A lush lawn needs more than just watering. The soil must be aerated, as well. This means breaking up hard soil to allow air and nutrients to penetrate and properly nourish the roots of the grass. While some home owners prefer to hire lawn care services, others are not afraid of using a little elbow grease to aerate and knowing when to fertilize lawn in Denver.
Here is what you should know if you want to aerate the lawn by yourself:
- Know the Type of Grass You Have on Your Lawn
The ideal moment for aerating the lawn depends on the type of grass you have on your lawn. Warms season grass, such as Bermuda grass, needs soil aeration in spring. Cool season grass, such as Kentucky Bluegrass, thrives after an aeration during the fall.
- Determine the Type of Soil
Aeration frequency also depends on the type of soil. Clay soils is more prone to compacting, thus, it requires more frequent aerations. On the other hand, sandy soils are loose by their nature, therefore you do not need aeration more often than once per year.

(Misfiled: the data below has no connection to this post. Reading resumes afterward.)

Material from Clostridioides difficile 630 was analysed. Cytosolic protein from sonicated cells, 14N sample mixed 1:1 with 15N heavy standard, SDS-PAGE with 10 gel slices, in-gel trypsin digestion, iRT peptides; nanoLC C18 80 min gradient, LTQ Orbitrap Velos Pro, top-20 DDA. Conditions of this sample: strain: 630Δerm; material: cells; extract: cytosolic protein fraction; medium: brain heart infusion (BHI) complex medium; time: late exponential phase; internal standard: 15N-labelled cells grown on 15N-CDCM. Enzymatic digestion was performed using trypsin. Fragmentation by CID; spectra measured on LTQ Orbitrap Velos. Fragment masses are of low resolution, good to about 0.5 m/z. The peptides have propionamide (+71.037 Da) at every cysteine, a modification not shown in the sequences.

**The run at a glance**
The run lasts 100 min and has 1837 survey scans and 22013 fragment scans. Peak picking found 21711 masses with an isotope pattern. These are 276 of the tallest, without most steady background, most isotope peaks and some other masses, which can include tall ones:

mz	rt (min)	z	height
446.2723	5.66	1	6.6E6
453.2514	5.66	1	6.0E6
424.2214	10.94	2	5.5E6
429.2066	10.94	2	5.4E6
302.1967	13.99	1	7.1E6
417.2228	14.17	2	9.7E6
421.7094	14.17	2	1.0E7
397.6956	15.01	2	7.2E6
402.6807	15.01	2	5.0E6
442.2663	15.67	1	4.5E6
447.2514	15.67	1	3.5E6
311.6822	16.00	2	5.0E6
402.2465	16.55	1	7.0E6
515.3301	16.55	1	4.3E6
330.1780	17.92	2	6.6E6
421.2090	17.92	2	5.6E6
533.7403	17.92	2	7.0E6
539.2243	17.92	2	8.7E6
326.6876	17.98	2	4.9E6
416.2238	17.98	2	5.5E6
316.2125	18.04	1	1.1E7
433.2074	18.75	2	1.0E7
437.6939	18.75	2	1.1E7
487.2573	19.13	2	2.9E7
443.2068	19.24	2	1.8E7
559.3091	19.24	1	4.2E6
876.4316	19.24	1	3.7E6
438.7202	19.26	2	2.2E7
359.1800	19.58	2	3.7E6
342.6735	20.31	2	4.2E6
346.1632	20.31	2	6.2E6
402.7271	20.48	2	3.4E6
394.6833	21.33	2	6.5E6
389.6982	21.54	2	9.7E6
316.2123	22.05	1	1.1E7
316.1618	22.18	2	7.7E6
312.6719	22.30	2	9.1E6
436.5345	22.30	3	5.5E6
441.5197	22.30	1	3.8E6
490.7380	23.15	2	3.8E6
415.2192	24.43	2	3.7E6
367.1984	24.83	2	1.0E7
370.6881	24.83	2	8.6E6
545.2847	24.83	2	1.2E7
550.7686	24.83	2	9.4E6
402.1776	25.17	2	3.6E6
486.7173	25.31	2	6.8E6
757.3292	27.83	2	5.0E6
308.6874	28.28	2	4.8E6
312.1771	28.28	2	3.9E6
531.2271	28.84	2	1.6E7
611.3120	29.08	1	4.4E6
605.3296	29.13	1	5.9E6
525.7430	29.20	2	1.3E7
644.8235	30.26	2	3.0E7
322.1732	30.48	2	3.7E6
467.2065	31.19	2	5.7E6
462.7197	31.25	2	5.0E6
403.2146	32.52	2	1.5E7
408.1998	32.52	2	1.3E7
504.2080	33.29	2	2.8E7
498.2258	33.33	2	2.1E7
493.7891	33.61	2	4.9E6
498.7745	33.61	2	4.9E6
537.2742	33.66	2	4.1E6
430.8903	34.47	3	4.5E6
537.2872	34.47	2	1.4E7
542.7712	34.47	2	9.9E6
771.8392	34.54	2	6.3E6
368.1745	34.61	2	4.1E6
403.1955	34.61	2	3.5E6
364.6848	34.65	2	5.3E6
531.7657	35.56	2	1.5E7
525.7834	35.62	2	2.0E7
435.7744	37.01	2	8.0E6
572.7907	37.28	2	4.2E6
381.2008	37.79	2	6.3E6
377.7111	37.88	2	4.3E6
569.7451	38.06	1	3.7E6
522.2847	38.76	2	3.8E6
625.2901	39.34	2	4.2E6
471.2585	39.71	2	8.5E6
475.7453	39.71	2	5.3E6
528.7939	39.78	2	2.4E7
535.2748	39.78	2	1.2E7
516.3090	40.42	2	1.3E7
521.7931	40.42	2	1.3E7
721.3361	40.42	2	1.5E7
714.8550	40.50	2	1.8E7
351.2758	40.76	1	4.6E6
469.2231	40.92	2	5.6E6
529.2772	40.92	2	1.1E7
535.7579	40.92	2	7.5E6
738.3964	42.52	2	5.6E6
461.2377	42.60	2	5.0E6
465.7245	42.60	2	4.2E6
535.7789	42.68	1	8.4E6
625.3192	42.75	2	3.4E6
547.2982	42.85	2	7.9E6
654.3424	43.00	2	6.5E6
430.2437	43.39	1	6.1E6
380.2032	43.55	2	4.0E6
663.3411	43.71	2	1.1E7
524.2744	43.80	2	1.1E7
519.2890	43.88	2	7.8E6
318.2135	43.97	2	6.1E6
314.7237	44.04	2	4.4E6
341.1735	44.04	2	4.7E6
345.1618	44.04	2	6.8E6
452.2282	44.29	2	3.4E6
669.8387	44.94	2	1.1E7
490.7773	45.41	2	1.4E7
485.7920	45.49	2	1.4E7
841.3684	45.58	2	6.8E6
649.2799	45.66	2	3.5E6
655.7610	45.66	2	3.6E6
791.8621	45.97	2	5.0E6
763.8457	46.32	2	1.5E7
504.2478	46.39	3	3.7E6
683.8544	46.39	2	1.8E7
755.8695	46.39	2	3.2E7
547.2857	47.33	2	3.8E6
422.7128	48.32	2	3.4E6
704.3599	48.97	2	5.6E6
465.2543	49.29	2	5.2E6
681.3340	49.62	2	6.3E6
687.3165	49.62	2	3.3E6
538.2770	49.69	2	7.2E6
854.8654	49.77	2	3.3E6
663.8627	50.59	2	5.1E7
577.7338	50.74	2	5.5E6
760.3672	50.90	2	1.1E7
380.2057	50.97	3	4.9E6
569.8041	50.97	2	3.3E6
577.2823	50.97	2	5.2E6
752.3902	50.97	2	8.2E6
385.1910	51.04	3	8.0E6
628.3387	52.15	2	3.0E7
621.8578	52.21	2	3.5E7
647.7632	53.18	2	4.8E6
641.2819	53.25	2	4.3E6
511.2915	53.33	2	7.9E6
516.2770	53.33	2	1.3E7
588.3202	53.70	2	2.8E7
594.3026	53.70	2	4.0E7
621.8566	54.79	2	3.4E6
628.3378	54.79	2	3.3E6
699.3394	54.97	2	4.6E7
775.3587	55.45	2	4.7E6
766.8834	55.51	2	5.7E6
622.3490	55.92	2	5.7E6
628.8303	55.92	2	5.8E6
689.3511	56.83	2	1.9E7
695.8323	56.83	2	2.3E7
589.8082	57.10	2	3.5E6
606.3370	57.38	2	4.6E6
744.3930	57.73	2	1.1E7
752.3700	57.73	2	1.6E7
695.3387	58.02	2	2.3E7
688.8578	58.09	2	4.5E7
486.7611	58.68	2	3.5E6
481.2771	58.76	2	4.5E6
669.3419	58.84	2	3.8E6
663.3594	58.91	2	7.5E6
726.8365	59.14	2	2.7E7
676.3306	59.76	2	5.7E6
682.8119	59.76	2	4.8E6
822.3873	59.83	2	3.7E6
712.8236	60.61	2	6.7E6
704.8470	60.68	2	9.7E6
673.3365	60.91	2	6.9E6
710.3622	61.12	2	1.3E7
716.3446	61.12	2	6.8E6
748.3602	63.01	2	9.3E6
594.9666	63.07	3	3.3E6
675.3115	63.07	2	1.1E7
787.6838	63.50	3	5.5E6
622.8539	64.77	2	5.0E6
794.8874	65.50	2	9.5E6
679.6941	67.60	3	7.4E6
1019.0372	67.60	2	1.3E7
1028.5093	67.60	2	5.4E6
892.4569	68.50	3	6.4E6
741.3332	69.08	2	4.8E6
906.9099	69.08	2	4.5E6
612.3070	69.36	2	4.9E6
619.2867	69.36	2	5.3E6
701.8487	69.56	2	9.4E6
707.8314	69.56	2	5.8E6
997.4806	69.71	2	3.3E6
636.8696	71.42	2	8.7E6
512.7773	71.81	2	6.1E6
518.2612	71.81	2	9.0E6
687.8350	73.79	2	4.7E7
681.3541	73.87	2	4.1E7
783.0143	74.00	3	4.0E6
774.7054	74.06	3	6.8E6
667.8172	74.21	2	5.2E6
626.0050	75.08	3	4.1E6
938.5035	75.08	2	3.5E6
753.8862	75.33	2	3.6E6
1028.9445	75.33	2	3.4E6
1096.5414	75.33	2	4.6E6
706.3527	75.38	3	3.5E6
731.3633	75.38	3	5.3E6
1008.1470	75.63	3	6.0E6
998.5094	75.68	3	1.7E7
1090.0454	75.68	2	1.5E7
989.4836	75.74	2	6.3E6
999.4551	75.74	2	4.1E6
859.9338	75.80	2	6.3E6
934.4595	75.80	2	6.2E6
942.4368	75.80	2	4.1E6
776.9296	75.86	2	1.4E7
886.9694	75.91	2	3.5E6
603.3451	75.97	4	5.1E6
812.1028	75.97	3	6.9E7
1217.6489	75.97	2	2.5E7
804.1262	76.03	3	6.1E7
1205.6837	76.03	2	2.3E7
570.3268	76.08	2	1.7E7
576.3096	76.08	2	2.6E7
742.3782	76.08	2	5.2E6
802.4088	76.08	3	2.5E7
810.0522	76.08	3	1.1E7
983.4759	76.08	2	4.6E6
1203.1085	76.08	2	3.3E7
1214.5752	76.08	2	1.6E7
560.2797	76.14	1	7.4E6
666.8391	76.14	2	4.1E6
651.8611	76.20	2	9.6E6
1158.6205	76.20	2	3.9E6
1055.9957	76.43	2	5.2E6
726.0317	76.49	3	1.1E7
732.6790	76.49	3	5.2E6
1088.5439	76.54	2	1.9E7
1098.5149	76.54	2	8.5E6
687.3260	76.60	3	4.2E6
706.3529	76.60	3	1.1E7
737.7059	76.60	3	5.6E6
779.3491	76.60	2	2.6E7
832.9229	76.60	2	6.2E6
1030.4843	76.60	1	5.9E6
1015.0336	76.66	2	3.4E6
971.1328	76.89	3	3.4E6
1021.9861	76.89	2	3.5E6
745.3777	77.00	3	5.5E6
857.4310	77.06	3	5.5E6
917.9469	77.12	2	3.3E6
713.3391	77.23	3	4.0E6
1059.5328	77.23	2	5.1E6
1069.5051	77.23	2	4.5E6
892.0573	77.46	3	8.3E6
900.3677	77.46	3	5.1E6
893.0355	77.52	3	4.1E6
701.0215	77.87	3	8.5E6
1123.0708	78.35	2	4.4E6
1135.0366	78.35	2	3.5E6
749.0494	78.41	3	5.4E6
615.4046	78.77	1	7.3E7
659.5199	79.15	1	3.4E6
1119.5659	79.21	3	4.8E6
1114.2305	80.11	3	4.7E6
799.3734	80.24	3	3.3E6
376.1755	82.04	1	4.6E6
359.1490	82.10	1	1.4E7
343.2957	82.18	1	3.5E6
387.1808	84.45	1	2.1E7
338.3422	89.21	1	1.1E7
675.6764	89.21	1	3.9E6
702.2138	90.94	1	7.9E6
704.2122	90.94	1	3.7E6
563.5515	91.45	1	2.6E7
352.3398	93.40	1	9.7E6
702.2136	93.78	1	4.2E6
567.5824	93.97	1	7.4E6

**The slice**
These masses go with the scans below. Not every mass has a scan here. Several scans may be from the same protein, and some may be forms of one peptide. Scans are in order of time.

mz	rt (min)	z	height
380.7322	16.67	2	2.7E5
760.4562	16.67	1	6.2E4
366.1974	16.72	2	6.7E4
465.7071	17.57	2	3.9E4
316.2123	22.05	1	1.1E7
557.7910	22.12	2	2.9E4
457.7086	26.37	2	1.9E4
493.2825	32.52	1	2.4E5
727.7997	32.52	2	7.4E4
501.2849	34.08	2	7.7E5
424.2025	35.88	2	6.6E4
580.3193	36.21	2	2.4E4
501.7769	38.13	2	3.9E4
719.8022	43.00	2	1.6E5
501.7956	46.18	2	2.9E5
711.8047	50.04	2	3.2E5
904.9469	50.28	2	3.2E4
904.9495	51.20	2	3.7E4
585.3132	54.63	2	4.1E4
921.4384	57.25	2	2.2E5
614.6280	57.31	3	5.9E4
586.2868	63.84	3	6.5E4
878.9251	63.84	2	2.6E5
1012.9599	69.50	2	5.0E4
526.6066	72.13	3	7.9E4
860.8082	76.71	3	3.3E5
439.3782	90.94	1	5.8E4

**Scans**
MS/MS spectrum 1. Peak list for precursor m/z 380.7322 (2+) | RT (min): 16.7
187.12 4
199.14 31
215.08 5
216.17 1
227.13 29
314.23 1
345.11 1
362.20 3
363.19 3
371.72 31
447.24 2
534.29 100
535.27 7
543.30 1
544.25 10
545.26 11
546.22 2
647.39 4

- Prepare the Lawn for Aeration
Before you actually start the aeration process, clean the lawn thoroughly. Use a rake to remove dead leaves, small tree branches and other debris. It is also a good idea to mow your lawn before aeration, because it allows the spikes of the aerator to penetrate deeper. If you have a sprinkler system installed, make sure to turn it off.
- Choose the Aeration Method
DIY aerators are available in two main versions: the core aerator and the spike aerator. Core aerators work best on moist soil, while spike aerators ensures better penetration and circulation of air in the soil.